E-check fraud: Mitigating risks to protect your organization
How e-check fraud occurs, who is at risk and how to prevent it
Alongside an increase in data breaches and personal information falling into criminal hands, organizations are now seeing a significant rise in e-check fraud. Given electronic banking’s convenience and growing popularity—and the fact that electronic transactions have fewer protections in place than in-person purchases—it is imperative to implement controls to protect your finances.
How fraud occurs
Bank account and routing numbers can be accessed in a number of ways: through a data breach, on past invoices or on the checks themselves. In fact, many companies make account numbers available to vendors so they can directly and efficiently submit payments or transfers. That information can then be taken and used for fraudulent purposes.
Banking institutions have controls in place with paper checks: Banks are required to provide reasonable care, and thus have established policies for verifying a signature on a check over a certain amount to confirm that the transaction is legitimate. But with an e-check, there is no reasonable way to perform this verification with the same level of scrutiny.
Responsibility and verification
The key issue with e-checks is presentment. If someone fraudulently uses a credit card at a vendor, the vendor bears responsibility for the fraud because the vendor should check the signature. With a physical check, the bank takes responsibility because it is required to verify the signature if the transaction is over a certain amount. But with an electronic transaction, your company has the ultimate responsibility, because the options for verification are limited.
Banks are not responsible for money taken from accounts during e-check fraud, as there is no way they can know the transaction is fraudulent. A low-end verification process verifies only that a routing number is valid before processing the transaction. The next level verifies that the routing number, the account number and the name on the account are correct.
The highest level of verification requires actual confirmation of ownership for both accounts: the one that funds are withdrawn from and the one that is receiving the transfer. But that level of security is typically found only among transactions completed within a financial institution, such as paying a mortgage or auto loan.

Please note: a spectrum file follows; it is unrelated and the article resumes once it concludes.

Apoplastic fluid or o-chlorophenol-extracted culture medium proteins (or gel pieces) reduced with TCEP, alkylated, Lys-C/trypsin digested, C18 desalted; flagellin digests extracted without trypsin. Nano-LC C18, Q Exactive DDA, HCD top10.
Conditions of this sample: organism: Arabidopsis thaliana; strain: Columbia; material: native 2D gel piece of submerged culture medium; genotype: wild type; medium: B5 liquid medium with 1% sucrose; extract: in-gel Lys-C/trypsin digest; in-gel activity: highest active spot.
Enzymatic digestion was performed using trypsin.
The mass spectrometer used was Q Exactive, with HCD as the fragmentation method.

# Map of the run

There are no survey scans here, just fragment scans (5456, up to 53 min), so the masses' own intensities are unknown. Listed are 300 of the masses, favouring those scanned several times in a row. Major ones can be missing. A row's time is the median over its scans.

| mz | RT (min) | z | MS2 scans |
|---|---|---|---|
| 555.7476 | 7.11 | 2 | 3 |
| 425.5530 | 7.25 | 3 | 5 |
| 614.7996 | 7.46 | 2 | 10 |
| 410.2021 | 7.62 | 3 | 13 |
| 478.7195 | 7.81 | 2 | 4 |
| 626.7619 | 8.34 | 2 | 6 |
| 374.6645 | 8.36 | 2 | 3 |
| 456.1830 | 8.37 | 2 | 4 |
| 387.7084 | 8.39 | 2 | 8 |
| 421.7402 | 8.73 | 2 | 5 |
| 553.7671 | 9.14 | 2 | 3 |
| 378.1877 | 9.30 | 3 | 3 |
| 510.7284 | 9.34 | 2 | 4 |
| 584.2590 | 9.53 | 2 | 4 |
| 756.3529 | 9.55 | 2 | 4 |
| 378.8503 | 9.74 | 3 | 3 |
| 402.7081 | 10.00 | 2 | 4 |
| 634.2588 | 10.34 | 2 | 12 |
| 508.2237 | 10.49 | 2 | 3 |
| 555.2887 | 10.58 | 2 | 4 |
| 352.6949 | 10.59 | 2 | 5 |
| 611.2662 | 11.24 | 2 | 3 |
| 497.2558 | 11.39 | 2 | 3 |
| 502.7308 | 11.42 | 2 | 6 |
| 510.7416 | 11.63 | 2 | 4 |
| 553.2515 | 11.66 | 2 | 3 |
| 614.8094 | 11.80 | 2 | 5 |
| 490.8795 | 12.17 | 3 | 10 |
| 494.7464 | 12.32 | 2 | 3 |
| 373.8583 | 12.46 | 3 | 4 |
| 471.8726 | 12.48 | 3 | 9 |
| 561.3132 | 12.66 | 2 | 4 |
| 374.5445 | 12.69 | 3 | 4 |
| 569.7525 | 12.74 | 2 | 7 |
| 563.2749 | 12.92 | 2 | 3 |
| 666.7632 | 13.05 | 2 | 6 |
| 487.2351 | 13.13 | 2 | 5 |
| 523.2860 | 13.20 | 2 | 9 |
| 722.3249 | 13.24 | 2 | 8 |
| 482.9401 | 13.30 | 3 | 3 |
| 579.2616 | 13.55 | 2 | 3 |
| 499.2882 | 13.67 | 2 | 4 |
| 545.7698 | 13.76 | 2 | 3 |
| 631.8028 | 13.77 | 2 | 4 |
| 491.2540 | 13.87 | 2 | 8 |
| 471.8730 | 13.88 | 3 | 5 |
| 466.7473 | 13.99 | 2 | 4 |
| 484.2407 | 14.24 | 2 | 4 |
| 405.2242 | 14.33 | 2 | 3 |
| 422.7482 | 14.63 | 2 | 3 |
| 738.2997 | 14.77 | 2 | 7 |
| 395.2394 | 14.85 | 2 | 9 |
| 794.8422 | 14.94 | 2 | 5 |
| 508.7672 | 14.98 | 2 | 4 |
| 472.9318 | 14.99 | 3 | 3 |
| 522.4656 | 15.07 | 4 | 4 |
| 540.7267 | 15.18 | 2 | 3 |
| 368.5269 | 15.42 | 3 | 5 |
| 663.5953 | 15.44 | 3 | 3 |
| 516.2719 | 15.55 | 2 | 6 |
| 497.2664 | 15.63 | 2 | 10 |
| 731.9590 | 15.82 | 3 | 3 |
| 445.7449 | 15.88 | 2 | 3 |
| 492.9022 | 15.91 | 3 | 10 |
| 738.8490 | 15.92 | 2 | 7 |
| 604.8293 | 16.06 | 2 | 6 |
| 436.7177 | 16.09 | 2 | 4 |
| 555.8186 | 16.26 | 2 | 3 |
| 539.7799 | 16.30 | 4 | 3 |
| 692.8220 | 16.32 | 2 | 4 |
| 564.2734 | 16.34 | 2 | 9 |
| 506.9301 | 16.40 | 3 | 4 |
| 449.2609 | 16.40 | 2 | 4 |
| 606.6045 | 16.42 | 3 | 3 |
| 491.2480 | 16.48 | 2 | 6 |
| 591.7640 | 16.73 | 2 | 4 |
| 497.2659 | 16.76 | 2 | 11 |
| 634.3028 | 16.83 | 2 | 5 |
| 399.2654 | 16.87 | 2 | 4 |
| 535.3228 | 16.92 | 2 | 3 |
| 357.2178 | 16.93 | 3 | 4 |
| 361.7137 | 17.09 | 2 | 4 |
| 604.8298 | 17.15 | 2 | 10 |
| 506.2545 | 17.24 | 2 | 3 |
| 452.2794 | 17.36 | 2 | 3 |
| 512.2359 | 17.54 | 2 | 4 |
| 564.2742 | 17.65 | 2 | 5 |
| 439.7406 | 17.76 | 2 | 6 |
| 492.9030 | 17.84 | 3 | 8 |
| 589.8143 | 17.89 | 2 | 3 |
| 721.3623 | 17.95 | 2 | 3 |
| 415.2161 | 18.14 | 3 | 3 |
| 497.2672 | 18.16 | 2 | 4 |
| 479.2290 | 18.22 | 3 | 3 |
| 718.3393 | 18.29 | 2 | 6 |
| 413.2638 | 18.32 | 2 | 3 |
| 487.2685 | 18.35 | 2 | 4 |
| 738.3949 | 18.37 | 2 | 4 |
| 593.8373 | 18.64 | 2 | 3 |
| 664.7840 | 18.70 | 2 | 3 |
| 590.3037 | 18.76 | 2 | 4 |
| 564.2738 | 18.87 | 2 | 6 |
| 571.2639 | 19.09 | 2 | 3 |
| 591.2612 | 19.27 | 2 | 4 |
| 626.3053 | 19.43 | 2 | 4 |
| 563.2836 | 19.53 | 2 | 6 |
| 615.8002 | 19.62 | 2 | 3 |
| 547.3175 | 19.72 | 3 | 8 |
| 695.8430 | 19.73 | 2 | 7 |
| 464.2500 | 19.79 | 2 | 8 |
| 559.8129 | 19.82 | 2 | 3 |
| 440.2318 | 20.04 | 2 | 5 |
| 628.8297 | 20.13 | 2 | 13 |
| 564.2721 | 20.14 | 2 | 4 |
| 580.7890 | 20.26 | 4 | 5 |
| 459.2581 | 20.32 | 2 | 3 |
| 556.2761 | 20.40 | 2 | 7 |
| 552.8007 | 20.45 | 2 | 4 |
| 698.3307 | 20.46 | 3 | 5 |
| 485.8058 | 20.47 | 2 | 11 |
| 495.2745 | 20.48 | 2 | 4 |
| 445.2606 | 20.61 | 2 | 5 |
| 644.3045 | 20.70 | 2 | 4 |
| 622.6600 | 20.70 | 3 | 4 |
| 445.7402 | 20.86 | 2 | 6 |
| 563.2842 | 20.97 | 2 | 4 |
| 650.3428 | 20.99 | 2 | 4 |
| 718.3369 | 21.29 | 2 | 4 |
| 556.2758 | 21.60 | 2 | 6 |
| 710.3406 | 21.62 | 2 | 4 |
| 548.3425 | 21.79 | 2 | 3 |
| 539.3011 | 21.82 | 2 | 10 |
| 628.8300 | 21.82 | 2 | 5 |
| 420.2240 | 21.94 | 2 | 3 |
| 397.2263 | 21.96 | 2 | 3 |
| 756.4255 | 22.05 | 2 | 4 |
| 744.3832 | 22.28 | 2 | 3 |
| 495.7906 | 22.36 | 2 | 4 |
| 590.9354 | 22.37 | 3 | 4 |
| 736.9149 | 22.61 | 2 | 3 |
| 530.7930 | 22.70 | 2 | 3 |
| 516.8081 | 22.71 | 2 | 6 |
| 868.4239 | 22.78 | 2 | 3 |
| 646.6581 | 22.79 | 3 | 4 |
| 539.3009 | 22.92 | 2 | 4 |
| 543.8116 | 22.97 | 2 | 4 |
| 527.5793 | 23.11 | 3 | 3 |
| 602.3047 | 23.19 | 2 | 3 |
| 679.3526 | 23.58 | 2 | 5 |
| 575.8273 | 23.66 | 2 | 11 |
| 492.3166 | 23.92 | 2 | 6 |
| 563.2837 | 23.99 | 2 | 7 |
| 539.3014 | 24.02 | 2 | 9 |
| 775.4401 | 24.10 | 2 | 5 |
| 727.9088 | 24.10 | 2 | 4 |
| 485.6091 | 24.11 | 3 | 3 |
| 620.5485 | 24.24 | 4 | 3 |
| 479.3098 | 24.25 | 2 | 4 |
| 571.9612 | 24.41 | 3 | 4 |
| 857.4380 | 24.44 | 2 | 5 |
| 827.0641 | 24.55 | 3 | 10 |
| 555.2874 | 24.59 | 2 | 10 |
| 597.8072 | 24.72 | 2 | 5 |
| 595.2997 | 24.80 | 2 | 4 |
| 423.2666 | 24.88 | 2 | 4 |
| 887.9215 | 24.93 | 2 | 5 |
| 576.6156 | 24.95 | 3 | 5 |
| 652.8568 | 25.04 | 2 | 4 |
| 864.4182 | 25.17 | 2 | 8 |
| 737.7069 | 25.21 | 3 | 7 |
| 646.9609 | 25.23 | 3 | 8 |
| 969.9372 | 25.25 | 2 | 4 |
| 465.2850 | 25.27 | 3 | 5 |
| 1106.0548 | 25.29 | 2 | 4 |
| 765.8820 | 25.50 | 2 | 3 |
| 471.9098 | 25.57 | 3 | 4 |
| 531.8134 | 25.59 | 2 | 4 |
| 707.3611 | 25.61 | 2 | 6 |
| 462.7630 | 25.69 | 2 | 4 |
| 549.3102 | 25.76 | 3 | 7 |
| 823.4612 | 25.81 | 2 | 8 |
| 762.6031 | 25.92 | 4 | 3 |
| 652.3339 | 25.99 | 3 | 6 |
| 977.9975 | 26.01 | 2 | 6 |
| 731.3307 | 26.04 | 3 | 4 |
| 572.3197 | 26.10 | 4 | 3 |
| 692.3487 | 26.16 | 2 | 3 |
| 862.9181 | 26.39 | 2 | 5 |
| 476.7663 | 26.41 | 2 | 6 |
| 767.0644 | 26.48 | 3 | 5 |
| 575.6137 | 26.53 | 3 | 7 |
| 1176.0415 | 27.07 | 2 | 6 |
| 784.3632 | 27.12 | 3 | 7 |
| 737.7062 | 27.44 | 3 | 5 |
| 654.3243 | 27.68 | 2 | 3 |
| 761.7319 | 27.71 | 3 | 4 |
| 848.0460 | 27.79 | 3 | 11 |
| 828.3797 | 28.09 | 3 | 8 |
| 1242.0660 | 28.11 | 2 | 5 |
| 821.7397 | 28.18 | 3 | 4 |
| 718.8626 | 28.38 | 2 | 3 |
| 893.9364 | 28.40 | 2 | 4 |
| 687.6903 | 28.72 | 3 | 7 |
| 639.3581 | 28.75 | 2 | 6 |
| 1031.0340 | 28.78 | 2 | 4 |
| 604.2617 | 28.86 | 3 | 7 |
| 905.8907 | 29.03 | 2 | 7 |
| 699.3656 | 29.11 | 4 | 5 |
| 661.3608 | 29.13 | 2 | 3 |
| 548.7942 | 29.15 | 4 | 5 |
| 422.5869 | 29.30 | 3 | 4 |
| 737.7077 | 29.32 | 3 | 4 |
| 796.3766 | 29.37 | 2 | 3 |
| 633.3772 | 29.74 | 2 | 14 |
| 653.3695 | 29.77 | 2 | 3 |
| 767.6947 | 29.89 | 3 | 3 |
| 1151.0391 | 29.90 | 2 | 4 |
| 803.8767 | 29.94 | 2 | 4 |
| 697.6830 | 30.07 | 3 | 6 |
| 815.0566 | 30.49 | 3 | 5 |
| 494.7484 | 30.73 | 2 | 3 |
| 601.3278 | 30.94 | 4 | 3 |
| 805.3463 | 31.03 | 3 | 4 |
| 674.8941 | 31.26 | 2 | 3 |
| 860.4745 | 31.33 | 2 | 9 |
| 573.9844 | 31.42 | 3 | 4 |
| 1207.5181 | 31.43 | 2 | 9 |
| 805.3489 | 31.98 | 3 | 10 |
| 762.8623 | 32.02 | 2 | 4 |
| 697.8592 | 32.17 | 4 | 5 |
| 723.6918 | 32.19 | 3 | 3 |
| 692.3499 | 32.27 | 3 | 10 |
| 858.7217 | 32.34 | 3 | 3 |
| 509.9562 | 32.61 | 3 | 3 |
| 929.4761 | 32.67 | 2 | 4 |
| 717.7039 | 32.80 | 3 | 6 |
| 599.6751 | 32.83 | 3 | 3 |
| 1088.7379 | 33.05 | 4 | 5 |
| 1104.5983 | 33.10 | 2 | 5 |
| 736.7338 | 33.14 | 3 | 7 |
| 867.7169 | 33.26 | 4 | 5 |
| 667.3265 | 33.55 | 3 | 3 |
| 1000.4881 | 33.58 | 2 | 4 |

The highest level of verification causes significant processing issues for most merchants. In fact, many merchants do not want to implement a high level of protection, because they could flag legitimate purchases. For example, individuals or organizations can process many transactions in a short amount of time, and recurring payments can use multiple accounts, such as a parent paying a child’s credit card bill.
A PIN number may seem like a beneficial step for additional verification; however, adding that measure is not currently possible, as instantaneous verification cannot occur between banks. It would require a fundamental change to the entire banking system. Without a higher level of checks and balances to prevent fraudulent transactions, companies must implement protective measures on their end to safeguard accounts and save time spent on recovering lost funds.
Who is at risk?
Large companies often have automatic reconciliation systems that can identify and flag unusual transactions, leading to more effective fraud controls. Small organizations simply process fewer transactions, so irregular transactions and missing funds are easily spotted. Therefore, in many cases, midsize companies have the most difficulty recognizing and addressing e-check fraud.